Under which conditions does the relation between the levels of benefit and burden held by distinct individuals become a concern of justice? Associativists argue that principles of comparative distributive justice apply only among those persons who share some (special) form of association; humanists argue that some such principles apply among all human persons qua human persons. According to the “weak associativist” account that I defend, humanism is wrong, but so are current versions of associativism. Association is necessary if talk of comparative distributive justice is to be apt, but no special form of it is required. Whether or not principles of comparative distributive justice do in fact apply to an association will depend on whether or not the conditions for legitimate enforcement of the resulting duties are satisfied, and we can expect these conditions to be satisfied by a wide range of associative forms.
See e.g.; David MillerNational Responsibility and Global Justice (New York: Oxford University Press2012); Mathias Risse On Global Justice (Princeton: Princeton University Press 2012); Gillian Brock Global Justice: A Cosmopolitan Account (New York: Oxford University Press 2009); Michael Blake ‘Distributive Justice State Coercion and Autonomy’ Philosophy and Public Affairs 30:3 (2001) pp. 257–296.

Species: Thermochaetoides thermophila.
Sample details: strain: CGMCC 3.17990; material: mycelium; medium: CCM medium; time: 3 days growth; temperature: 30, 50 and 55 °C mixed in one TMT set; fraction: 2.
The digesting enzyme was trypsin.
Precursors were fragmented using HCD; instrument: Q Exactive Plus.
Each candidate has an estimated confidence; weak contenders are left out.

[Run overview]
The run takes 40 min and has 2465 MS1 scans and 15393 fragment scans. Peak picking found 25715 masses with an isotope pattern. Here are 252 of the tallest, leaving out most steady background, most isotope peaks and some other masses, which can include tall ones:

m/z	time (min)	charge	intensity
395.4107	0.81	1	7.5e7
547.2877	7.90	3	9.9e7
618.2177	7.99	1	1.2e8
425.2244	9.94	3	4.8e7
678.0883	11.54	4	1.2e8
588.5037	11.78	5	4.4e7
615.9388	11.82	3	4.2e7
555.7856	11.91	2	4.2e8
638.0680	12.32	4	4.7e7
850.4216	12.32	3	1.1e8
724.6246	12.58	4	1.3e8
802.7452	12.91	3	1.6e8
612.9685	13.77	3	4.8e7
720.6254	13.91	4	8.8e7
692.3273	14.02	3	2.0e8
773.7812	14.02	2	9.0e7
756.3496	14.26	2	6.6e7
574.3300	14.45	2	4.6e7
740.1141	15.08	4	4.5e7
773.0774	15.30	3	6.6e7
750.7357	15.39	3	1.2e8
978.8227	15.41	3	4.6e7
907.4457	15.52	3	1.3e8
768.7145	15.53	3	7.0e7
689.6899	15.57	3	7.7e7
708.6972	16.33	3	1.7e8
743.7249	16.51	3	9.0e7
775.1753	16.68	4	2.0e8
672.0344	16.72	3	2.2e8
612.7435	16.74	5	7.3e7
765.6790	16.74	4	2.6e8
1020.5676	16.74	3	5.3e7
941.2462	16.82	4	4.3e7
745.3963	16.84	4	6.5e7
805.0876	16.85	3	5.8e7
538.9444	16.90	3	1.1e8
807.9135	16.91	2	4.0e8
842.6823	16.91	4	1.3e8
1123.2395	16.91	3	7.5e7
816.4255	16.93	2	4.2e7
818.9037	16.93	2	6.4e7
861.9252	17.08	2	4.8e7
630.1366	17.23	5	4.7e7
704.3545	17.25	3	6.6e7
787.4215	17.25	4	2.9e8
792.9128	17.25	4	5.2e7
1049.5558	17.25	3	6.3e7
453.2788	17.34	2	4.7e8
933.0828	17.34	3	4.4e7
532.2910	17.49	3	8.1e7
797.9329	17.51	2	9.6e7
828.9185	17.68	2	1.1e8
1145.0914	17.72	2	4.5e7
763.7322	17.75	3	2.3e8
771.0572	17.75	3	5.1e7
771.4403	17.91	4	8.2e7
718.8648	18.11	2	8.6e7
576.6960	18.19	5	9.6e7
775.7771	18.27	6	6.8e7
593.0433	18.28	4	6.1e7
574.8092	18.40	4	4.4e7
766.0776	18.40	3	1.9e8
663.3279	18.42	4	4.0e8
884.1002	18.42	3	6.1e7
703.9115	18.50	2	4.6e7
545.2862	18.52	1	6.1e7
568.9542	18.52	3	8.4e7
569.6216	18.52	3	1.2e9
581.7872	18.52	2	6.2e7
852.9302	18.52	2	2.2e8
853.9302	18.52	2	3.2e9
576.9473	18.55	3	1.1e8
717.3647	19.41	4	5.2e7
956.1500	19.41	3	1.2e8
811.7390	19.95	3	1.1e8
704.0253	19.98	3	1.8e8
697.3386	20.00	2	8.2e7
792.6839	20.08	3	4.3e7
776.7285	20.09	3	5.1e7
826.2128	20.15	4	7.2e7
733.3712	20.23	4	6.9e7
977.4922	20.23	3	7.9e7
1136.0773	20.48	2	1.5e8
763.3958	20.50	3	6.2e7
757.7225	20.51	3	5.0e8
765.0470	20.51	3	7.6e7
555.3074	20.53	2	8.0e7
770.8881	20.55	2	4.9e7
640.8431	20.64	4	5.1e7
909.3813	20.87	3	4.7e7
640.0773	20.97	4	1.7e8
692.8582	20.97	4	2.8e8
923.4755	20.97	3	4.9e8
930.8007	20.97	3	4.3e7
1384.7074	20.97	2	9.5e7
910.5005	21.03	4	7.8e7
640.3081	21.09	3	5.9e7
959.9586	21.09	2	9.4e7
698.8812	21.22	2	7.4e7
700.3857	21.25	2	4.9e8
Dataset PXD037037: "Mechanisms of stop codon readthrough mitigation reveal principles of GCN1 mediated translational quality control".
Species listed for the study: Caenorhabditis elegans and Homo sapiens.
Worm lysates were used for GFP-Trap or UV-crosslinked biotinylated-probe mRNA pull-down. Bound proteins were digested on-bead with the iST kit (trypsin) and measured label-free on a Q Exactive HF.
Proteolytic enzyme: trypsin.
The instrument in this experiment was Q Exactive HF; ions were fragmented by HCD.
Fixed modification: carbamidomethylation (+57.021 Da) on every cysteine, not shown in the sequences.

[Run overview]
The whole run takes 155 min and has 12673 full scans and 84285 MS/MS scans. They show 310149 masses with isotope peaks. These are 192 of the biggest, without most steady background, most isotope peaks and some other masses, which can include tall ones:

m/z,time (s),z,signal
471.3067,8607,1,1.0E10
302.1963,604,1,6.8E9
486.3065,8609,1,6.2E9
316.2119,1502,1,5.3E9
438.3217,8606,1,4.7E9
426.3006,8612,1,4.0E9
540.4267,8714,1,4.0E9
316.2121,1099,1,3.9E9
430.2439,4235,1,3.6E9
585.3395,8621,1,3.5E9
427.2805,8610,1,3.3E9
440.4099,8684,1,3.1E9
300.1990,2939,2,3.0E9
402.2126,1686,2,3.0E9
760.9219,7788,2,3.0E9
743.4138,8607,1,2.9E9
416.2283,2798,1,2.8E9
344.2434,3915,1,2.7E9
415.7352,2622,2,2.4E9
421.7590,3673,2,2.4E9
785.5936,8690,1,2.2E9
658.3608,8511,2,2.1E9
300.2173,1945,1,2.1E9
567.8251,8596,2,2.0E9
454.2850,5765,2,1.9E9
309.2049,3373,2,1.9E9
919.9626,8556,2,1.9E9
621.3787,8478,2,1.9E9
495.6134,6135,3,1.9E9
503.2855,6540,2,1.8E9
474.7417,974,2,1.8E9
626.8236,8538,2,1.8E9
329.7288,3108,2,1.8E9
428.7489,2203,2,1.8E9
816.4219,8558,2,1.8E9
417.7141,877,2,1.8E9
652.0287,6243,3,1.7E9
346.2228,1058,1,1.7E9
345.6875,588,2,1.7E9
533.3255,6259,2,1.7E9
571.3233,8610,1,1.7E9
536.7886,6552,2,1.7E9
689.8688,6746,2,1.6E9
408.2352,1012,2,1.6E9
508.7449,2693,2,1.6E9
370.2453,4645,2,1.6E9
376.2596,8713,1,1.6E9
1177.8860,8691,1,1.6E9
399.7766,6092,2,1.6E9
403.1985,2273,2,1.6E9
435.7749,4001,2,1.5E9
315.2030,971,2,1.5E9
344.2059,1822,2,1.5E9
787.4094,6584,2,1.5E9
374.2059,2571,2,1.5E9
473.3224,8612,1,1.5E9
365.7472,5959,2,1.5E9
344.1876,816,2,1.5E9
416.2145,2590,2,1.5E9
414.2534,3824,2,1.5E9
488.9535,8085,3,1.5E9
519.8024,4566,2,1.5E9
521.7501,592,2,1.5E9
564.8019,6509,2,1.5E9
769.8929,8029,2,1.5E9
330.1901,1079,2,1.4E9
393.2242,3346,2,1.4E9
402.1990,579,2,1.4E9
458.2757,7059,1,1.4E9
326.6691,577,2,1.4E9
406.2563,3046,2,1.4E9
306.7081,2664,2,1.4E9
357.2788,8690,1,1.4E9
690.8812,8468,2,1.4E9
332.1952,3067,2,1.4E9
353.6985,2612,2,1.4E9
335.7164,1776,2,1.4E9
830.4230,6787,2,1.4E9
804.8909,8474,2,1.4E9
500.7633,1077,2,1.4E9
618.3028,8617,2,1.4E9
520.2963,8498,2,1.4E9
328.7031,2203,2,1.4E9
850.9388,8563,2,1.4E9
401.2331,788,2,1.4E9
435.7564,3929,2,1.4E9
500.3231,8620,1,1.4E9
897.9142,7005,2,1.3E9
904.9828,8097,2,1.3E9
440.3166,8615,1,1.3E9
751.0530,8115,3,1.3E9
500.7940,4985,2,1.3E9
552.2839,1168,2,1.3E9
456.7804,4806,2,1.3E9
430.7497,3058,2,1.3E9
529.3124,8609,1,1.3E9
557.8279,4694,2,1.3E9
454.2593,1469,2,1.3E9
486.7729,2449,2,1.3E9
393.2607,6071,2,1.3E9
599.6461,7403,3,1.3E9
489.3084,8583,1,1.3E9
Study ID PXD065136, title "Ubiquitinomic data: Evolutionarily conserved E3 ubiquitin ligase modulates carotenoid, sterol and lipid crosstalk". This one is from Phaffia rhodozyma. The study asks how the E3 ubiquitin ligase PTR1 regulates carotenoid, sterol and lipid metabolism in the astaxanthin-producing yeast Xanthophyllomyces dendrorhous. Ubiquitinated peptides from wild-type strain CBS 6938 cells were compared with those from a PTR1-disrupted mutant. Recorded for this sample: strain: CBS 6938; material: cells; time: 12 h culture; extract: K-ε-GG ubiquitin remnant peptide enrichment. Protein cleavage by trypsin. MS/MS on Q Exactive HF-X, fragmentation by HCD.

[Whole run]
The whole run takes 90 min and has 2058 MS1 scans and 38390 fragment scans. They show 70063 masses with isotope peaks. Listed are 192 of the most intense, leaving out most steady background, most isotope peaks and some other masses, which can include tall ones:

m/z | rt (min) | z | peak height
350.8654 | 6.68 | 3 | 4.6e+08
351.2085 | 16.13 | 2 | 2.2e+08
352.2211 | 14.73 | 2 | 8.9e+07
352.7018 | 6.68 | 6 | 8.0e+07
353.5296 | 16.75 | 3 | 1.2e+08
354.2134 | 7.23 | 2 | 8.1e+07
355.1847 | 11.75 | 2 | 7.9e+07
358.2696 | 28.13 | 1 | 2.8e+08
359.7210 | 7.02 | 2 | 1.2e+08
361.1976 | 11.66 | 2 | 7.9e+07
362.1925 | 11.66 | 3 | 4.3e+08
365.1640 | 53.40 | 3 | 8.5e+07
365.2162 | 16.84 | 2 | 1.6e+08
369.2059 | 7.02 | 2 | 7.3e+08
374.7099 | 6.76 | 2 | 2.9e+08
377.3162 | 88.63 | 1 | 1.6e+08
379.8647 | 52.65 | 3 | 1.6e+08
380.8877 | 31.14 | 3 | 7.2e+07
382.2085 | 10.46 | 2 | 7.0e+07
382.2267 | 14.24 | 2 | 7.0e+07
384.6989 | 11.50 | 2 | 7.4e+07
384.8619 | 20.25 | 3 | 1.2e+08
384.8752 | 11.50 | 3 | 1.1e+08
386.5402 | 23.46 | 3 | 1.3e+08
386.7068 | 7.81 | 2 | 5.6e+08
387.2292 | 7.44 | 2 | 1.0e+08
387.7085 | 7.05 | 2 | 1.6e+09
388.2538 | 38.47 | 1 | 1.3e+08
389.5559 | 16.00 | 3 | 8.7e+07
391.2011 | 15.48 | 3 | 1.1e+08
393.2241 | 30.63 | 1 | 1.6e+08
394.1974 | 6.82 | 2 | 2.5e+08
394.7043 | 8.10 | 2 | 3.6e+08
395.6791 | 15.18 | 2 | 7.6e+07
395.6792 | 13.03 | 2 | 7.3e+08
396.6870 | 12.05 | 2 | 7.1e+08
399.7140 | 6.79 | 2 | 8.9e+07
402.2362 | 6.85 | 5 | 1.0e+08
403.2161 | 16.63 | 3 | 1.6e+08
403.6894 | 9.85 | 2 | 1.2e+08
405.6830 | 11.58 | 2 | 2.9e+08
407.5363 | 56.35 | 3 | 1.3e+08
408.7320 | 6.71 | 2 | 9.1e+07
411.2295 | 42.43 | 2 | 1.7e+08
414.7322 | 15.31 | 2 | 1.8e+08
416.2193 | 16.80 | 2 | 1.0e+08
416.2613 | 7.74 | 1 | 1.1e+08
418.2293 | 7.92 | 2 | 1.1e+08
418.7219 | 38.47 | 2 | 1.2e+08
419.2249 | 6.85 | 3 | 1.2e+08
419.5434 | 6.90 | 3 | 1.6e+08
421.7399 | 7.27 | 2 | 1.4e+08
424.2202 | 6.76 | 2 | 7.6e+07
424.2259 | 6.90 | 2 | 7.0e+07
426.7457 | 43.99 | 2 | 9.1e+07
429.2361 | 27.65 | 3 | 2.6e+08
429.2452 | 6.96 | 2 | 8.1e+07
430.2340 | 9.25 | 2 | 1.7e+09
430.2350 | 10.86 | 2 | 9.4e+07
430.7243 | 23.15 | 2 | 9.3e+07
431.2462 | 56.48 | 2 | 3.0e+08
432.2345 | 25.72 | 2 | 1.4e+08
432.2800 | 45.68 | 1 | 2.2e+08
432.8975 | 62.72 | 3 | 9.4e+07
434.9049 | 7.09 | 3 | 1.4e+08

GilabertFrom Global Poverty to Global Equality p. 196. Similarly see Vlastos’ argument in ‘Justice and Equality’ that it is the fundamental equal worth of all persons which gives rise to their rights to equal freedom and happiness.
Thomas NagelEquality and Partiality (New York: Oxford University Press1991) p. 107. See also Scanlon’s comments on the institutional underpinnings of fairness-based claims to “equal benefit” in his “The Diversity of Objections to Inequality” (Thomas Scanlon The Difficulty of Tolerance: Essays in Political Philosophy (Cambridge: Cambridge University Press 2003) pp. 202–218. Can’t it sometimes be unfair to exclude non-associates from an association – a possible case of humanist distributive unfairness? In some cases this is so because those included and those excluded share a broader association that subsumes the one from which they are denied entry. In other cases the specific charge of unfairness is unfounded but exclusion can be morally criticized on the distinct ground that it undermines the basic welfare or human rights of those excluded. Associativists can accommodate both points. One remaining worry here concerns cases of what we might call “discriminatory” exclusion. What if for instance against a backdrop of no association whatsoever and in a world where all sufficientarian duties had been discharged an association decided for no reason other than animus to admit only those outsiders who were white? The claim that such behavior would be wrong is compelling. But it is less obvious that it involves distributive unfairness in particular. The key wrong here does not seem to be one of an unfair distribution of benefits between white and non-white candidates for admission. Instead it is the sort of expressive wrong that is characteristic of racism: the classing of people as inferior on the basis of their group-membership in denial of the fundamental moral equality of all persons.